I'll admit that I thought the idea of the Gigafactory was absurd when it was first proposed three years ago. I wasn't the only one. Panasonic is investing huge sums of money to build battery production lines right inside the Gigafactory — it's a sort of tenant / landlord situation where Panasonic owns its production lines and delivers battery cells right to the front end of Tesla's production line.

Standing inside the building, staring agape at the sheer audacity of the project, it's easy to say, "Oh, yeah, this all makes sense." But Panasonic executive Yoshi Yamada said he wasn't always on board.

Three years ago, when the Gigafactory was first proposed, "I thought it was crazy," said Yamada. "At that time, production capacity of this Gigafactory would exceed total production of the industry. Not Panasonic. Not Japanese companies. All Japanese, Korean, and Chinese companies combined. I thought it was a crazy idea.

"But I was crazy. And I was wrong. After seeing extraordinary success of the announcing of Model 3, there is a strong demand for this battery. So, three years ago I thought this was a crazy idea. But I was crazy at the time."

This is as significant a project for Panasonic as it is for Tesla. The vast majority of these types of batteries are built in Asia, and this plant is a first for Panasonic. Given Donald Trump's relentless focus on international trade deficits and the decline of US manufacturing, the rollout of this factory is perhaps perfectly timed.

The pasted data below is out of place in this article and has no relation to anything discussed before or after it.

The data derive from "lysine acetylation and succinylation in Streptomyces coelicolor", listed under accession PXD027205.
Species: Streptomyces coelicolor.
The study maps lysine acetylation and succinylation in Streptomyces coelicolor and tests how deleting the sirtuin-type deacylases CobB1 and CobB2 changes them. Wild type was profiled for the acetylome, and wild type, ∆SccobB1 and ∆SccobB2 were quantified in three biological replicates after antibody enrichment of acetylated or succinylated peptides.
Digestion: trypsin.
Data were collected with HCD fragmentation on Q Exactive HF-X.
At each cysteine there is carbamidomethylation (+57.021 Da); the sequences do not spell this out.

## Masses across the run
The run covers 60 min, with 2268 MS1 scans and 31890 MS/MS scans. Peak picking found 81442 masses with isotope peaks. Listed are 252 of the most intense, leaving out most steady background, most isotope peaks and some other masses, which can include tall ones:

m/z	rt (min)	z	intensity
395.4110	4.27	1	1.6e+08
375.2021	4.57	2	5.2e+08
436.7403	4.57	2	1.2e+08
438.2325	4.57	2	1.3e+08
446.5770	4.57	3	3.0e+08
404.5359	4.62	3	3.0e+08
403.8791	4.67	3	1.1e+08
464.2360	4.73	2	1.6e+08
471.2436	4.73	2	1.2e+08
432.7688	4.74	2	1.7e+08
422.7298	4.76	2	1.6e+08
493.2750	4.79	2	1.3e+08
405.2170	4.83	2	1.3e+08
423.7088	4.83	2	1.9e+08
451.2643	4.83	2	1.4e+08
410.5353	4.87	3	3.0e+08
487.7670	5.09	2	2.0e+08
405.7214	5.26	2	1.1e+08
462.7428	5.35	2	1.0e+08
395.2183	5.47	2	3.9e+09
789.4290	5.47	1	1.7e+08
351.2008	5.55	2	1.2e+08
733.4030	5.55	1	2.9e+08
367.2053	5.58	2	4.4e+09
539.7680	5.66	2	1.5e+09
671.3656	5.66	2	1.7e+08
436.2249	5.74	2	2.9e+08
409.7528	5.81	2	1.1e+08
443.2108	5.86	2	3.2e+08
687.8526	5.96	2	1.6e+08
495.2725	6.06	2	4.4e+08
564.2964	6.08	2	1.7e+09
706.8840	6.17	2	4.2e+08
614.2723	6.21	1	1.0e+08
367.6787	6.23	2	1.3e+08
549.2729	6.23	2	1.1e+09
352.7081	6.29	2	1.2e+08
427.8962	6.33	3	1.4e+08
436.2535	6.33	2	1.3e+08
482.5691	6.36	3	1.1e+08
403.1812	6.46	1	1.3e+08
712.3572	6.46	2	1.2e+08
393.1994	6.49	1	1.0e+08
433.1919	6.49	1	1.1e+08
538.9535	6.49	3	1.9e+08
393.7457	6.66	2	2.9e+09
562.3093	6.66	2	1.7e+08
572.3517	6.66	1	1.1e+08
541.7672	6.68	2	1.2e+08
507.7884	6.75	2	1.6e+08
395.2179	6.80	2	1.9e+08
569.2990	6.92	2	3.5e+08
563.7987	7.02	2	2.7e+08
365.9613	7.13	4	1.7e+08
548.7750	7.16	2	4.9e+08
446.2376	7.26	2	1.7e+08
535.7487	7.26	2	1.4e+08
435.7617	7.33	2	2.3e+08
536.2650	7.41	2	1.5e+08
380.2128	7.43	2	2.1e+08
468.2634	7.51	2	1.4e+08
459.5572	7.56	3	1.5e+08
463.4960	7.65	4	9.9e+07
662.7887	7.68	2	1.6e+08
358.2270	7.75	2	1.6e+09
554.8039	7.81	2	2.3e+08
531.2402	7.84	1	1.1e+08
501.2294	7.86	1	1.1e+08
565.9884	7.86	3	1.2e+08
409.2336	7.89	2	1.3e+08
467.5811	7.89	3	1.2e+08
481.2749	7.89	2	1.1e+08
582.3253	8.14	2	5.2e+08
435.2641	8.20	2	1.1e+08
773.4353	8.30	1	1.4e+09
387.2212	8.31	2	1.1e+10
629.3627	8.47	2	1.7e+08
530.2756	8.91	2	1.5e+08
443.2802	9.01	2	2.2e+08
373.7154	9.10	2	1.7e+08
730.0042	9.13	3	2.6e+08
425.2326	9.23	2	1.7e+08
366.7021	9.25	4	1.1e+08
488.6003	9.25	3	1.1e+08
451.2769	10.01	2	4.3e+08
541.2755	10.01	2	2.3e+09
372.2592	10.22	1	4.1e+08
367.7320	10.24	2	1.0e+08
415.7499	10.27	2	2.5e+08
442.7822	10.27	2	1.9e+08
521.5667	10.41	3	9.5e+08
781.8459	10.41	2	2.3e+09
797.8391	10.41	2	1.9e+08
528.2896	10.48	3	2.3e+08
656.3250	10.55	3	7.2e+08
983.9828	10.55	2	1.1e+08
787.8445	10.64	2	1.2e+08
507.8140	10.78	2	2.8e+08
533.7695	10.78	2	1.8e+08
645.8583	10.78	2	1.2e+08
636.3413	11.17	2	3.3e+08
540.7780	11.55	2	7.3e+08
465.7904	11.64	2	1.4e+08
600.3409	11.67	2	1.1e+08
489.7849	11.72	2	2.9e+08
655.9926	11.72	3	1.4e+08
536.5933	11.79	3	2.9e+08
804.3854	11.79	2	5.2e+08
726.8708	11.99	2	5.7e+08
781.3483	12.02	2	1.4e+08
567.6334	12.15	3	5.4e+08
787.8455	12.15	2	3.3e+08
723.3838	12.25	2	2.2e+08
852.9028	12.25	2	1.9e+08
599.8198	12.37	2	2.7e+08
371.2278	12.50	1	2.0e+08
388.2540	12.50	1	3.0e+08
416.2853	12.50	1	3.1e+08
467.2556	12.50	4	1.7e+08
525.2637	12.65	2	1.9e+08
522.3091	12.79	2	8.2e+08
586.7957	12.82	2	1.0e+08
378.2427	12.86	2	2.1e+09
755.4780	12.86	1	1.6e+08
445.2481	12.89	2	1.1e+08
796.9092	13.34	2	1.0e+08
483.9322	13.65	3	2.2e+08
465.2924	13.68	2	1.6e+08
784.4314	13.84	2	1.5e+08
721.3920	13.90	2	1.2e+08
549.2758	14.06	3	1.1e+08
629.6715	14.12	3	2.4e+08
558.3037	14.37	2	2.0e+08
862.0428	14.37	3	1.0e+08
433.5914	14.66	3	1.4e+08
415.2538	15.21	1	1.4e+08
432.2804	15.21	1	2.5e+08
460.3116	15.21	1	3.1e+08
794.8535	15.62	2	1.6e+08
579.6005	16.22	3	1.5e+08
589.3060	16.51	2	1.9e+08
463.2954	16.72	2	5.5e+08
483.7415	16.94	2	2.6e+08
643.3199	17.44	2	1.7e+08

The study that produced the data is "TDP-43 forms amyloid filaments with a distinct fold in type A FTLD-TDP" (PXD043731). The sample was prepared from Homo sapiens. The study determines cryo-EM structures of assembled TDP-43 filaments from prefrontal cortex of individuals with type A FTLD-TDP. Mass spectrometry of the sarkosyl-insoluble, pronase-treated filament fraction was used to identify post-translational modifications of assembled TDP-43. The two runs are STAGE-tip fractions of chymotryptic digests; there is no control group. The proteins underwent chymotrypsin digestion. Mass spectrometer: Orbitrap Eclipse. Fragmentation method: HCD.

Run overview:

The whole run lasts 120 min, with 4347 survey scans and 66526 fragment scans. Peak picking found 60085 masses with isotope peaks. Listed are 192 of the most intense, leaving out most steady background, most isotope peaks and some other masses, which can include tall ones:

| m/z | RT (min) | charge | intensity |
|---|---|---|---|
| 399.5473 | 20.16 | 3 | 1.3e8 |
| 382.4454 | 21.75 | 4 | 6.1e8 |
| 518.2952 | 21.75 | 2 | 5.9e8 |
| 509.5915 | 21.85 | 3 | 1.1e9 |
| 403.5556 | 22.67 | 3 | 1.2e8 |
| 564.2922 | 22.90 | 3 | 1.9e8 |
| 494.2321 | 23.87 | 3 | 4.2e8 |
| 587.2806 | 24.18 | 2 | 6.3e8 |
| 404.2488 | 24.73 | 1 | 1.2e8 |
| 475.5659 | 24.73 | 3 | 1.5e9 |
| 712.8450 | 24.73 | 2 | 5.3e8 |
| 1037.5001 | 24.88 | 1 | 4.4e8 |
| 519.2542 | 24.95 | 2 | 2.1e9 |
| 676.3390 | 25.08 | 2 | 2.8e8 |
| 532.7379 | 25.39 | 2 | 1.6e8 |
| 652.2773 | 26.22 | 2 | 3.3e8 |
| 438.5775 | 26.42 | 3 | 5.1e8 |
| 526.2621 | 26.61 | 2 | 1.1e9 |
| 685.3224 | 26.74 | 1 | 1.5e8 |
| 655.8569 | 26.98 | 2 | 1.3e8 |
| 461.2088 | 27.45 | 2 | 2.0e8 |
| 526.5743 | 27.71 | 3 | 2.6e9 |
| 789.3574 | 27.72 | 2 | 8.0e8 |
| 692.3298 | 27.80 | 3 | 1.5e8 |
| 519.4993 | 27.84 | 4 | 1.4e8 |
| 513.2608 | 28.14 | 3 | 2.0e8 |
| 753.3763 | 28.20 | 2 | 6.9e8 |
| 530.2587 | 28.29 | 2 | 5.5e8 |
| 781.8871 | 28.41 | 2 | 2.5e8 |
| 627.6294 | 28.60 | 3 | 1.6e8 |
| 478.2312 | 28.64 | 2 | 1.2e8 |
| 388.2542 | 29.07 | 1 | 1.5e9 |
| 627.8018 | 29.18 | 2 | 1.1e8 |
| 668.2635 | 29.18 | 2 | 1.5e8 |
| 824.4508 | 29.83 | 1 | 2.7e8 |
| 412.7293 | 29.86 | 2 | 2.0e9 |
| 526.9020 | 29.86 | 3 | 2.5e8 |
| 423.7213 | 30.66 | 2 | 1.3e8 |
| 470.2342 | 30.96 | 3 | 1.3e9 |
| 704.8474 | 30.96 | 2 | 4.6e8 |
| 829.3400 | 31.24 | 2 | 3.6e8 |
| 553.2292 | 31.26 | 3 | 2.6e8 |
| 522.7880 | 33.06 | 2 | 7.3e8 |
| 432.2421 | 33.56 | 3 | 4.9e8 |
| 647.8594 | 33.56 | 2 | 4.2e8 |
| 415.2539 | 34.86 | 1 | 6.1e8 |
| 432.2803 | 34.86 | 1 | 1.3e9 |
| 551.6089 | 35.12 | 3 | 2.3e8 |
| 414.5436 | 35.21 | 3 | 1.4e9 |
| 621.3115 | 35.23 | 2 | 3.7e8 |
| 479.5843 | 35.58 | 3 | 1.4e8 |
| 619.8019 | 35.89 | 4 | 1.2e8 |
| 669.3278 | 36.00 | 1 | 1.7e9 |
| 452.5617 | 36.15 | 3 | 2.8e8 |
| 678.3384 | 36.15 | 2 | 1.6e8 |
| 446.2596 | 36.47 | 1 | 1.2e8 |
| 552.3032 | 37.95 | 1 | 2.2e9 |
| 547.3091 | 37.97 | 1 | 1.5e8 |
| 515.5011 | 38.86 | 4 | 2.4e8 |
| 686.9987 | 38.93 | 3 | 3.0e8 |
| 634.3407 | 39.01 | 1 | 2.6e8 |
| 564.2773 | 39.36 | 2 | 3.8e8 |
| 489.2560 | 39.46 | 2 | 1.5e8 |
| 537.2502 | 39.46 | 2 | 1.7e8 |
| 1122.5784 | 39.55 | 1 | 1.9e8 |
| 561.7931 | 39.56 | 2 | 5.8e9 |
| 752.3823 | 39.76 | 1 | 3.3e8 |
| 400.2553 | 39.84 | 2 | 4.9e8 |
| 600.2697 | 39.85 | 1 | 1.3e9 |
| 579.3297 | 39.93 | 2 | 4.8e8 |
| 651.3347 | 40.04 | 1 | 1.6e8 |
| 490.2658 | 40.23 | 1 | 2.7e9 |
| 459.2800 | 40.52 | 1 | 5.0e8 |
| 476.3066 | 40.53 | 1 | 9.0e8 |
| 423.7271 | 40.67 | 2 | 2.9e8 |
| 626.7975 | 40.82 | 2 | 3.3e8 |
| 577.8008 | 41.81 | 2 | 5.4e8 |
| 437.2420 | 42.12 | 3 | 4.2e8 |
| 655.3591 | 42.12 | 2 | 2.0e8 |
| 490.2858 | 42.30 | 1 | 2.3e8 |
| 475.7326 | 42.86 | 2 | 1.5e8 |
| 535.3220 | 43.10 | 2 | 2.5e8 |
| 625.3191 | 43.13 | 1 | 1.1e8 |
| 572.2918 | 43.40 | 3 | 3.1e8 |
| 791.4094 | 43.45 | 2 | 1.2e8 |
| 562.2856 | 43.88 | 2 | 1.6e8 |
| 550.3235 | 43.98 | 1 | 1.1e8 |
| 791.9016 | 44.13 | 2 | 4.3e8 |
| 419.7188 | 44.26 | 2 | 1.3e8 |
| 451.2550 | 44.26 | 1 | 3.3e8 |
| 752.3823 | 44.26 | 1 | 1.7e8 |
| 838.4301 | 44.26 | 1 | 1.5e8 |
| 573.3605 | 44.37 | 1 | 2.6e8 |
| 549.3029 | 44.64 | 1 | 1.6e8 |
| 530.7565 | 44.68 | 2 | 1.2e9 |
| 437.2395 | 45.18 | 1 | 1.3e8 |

"We really wanted to contribute to the sustainable world, that's number one," said Yamada. "The second thing is that I think we really change business relationship between two companies: from the buyer-supplier relationship to one team."

The Tesla Gigafactory in Nevada on July 26th, 2016.
Meghan Reeder | CNBC
The Tesla Gigafactory in Nevada on July 26th, 2016.

Walking around the factory, there are massive, two-story-high battery production lines owned by Panasonic. There are taped lines on the floor showing where the Tesla production floor ends and Panasonic's begins. Raw materials will go in one end, run through the line, and then spit out a battery cell, ready to be installed in Tesla battery packs on the next line.

"Gigafactory is the most exciting factory in the world," said Musk. "If you want to work on a factory, you want to work on this factory. What would be option two?"

To hear Musk tell it, the Gigafactory is as important to electric cars as Henry Ford's production line was to the automobile a century ago. It's the electric car version of Dell's revolutionary just-in-time PC factory: put supplier production and final assembly under one roof, saving on transportation costs and allowing for reduced inventory.

Raw materials go in the south end and assembled battery packs come out the north, all shepherded by close to 10,000 Tesla employees and a litany of Fanuc autonomous robots. All the steel is fabricated in the US, and the company says none of the raw materials for the steel came from China.